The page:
• Get two+ quotes on the same topic. Print them up and put them around the class get the students to stand by the one they most like / agree with and discus why.
  • Choose 2 -3 people and get your students to find their best quotes, then compare that quotes and try to decide which of the people is the wisest.
  • Give the first part of some quotes to your students and see if your students can write an ending to it.
  • Find some quotes about someone and see if the students can guess who they are about.
  • Use a single quote at the start of each lesson to lead in to the theme of the lesson.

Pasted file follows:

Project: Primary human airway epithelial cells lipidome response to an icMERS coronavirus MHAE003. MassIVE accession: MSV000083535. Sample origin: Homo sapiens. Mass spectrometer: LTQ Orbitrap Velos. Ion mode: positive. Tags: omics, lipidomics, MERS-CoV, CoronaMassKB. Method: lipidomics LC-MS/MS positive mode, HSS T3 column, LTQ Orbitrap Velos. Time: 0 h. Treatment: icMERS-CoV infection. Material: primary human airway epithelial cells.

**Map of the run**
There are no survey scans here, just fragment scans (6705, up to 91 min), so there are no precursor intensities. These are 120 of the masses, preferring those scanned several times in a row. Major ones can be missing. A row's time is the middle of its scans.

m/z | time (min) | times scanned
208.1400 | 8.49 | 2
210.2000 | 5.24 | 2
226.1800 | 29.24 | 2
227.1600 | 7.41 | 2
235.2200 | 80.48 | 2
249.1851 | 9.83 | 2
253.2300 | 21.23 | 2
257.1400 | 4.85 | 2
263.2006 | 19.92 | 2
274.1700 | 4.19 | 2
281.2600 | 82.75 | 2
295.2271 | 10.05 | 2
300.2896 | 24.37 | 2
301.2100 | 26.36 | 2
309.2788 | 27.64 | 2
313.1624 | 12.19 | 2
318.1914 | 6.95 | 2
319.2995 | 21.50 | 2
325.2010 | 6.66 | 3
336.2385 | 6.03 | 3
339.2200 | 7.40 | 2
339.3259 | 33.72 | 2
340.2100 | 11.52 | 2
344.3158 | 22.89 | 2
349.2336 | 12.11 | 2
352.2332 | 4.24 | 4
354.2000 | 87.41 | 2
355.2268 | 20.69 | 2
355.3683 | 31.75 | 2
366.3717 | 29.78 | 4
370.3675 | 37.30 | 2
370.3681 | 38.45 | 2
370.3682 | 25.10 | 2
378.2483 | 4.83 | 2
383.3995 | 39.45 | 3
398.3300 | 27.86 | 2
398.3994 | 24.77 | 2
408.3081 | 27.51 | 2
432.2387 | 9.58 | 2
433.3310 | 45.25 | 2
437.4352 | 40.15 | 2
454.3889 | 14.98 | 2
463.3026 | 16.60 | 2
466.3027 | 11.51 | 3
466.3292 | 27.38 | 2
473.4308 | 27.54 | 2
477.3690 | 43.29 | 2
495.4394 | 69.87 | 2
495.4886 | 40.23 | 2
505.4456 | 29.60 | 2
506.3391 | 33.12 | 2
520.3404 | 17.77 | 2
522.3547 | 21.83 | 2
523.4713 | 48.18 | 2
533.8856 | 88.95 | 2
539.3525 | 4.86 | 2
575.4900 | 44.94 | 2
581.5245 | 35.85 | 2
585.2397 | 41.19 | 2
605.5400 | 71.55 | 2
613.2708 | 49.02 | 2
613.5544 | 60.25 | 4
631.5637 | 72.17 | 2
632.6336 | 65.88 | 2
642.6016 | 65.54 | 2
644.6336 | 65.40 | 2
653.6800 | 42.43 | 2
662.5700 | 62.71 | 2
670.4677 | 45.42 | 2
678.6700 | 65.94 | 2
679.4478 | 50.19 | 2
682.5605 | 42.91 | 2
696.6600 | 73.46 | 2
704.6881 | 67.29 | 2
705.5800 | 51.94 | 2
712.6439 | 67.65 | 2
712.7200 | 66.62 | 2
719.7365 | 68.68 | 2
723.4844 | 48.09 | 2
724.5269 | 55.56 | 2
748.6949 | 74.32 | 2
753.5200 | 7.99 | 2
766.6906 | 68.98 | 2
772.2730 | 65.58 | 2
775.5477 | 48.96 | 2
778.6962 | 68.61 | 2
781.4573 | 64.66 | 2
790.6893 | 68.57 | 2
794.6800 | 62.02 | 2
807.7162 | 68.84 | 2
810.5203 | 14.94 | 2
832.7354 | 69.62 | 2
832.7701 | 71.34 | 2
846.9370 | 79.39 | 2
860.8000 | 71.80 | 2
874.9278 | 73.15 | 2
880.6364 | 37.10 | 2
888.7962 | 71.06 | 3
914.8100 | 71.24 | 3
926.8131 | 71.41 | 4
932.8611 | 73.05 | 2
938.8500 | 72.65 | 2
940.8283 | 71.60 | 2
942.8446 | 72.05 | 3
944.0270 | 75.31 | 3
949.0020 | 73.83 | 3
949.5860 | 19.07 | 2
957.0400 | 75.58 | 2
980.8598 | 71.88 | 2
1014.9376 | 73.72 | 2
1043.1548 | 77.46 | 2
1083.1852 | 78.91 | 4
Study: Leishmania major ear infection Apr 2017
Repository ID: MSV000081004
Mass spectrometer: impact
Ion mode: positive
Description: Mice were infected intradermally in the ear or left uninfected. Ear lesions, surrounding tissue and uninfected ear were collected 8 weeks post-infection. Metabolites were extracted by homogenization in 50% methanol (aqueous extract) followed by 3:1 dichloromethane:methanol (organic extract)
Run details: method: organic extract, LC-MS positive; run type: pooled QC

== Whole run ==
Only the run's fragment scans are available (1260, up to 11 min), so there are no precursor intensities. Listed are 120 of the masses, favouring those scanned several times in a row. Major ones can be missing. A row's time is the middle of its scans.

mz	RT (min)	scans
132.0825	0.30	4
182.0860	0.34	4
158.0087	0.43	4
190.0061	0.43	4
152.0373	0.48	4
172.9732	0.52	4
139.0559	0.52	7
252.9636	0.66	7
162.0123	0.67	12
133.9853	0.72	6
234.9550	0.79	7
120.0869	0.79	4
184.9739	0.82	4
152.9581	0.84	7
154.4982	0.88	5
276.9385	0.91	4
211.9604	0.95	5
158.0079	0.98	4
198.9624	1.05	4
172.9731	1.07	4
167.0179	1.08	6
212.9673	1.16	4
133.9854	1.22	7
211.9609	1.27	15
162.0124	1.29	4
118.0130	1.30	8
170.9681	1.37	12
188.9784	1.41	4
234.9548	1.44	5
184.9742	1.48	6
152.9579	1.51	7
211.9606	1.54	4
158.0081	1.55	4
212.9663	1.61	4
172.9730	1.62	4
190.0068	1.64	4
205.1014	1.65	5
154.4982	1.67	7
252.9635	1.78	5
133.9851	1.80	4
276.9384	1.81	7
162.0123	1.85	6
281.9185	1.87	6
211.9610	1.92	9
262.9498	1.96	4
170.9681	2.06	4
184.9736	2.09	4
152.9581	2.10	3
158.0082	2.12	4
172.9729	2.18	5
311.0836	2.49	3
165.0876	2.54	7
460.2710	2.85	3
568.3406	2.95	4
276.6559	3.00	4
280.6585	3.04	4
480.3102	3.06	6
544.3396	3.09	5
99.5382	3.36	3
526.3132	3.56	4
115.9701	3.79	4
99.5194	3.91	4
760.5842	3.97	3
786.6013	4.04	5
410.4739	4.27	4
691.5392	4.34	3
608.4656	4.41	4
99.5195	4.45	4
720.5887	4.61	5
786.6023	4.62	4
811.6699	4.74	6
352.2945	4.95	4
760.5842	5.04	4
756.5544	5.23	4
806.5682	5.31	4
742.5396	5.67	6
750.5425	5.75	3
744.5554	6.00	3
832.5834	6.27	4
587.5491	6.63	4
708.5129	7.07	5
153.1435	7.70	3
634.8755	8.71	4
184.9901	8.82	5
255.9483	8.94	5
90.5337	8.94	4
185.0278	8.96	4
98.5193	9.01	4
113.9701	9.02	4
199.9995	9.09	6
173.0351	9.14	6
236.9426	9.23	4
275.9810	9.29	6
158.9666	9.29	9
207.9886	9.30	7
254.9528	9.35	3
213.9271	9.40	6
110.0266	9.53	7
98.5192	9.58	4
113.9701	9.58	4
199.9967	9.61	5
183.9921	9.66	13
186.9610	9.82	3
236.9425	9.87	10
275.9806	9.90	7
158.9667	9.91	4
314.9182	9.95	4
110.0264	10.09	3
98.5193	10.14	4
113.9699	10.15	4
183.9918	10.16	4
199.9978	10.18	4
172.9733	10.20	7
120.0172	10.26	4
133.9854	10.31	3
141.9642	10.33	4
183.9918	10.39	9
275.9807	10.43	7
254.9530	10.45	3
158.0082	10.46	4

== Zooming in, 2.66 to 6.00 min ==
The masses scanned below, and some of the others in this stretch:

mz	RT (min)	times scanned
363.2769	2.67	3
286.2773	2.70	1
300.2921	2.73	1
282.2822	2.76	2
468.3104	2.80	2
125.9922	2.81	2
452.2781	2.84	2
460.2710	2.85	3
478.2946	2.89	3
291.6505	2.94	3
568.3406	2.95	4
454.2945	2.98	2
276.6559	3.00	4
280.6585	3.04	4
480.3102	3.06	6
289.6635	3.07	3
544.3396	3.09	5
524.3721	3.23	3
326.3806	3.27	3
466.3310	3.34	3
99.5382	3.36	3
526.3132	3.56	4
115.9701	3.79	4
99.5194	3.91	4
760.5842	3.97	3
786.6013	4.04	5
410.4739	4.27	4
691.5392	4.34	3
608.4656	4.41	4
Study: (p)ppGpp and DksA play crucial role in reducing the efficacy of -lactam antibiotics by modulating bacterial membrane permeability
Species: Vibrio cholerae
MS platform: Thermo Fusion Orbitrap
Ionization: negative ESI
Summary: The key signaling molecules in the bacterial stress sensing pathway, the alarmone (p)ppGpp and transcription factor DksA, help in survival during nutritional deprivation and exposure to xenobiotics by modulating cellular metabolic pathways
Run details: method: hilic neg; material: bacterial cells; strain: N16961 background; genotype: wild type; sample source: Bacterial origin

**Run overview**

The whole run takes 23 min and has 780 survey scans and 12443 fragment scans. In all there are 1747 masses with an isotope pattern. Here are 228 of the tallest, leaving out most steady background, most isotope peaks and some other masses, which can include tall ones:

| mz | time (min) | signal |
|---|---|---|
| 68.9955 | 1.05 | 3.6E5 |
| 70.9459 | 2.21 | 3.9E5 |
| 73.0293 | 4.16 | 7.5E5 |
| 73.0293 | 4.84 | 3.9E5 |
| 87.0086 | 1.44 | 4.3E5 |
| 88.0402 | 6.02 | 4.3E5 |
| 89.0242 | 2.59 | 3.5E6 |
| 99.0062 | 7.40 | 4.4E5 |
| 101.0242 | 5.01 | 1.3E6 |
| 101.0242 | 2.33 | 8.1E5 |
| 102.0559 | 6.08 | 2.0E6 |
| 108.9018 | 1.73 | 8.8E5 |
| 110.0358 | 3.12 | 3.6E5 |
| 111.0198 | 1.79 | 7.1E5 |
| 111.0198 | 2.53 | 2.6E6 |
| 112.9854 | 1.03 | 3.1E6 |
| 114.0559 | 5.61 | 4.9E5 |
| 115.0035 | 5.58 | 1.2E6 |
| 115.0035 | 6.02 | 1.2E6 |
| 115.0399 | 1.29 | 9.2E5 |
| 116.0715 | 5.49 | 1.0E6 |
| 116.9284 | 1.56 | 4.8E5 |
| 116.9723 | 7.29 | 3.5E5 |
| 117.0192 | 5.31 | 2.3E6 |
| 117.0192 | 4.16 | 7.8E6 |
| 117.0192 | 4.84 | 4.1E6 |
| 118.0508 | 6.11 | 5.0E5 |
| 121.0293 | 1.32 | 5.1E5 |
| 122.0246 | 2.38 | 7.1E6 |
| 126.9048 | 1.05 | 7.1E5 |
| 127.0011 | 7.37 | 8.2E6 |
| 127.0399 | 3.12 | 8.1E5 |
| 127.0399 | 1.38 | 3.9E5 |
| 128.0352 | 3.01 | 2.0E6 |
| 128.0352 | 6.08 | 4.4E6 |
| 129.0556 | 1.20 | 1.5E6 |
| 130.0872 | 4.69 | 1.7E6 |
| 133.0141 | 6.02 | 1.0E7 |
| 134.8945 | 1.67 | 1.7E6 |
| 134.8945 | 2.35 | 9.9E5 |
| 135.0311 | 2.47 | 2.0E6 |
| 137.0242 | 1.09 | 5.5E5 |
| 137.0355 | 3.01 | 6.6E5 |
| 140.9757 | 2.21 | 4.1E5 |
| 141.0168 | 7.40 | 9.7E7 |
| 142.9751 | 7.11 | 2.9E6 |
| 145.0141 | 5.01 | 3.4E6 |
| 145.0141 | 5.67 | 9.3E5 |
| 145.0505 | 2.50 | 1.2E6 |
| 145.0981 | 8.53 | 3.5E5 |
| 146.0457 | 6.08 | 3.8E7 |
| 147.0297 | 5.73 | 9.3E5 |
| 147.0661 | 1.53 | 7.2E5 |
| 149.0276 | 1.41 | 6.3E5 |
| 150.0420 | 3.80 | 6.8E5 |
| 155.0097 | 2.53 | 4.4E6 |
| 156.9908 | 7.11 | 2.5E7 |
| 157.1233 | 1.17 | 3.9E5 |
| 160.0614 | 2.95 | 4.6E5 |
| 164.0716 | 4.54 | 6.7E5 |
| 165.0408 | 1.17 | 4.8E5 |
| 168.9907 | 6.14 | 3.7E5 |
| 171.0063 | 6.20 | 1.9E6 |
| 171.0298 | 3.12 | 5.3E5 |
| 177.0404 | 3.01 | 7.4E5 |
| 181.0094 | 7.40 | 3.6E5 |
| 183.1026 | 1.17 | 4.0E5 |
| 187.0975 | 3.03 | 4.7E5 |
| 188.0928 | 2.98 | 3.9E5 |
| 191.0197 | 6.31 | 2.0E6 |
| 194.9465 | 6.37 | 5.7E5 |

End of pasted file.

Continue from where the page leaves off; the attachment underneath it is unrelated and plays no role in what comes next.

• Use a single quote at the start of each lesson as a warmer and ask students if they agree / disagree with the quote. They could give it marks out of ten too. Keep a league of favourite quotes.
Why do I like it?
  • It's free and really simple (but also quite complex)
  • Some amazing features that really take advantage some Web 2.0 technology
  • Lots of fast and varied ways to access the quotes
  • There are loads of quotes from a real range of sources
  • There is an iPhone ap which can enable you to get all this information via your iPhone or iPod Touch so great for mobile learners

What I'm not so sure about
  • The site is so dynamic that you can see then loose quotes pretty quickly if you are just browsing.
  • Some quotes can be a little abstract!
  • The site is free, but the ap isn't, but it is very cheap (59p in UK). Here's a video showing how you can use it.

NB: I have bought the ap, but haven't tried it yet so this is NOT and endorsement of the ap.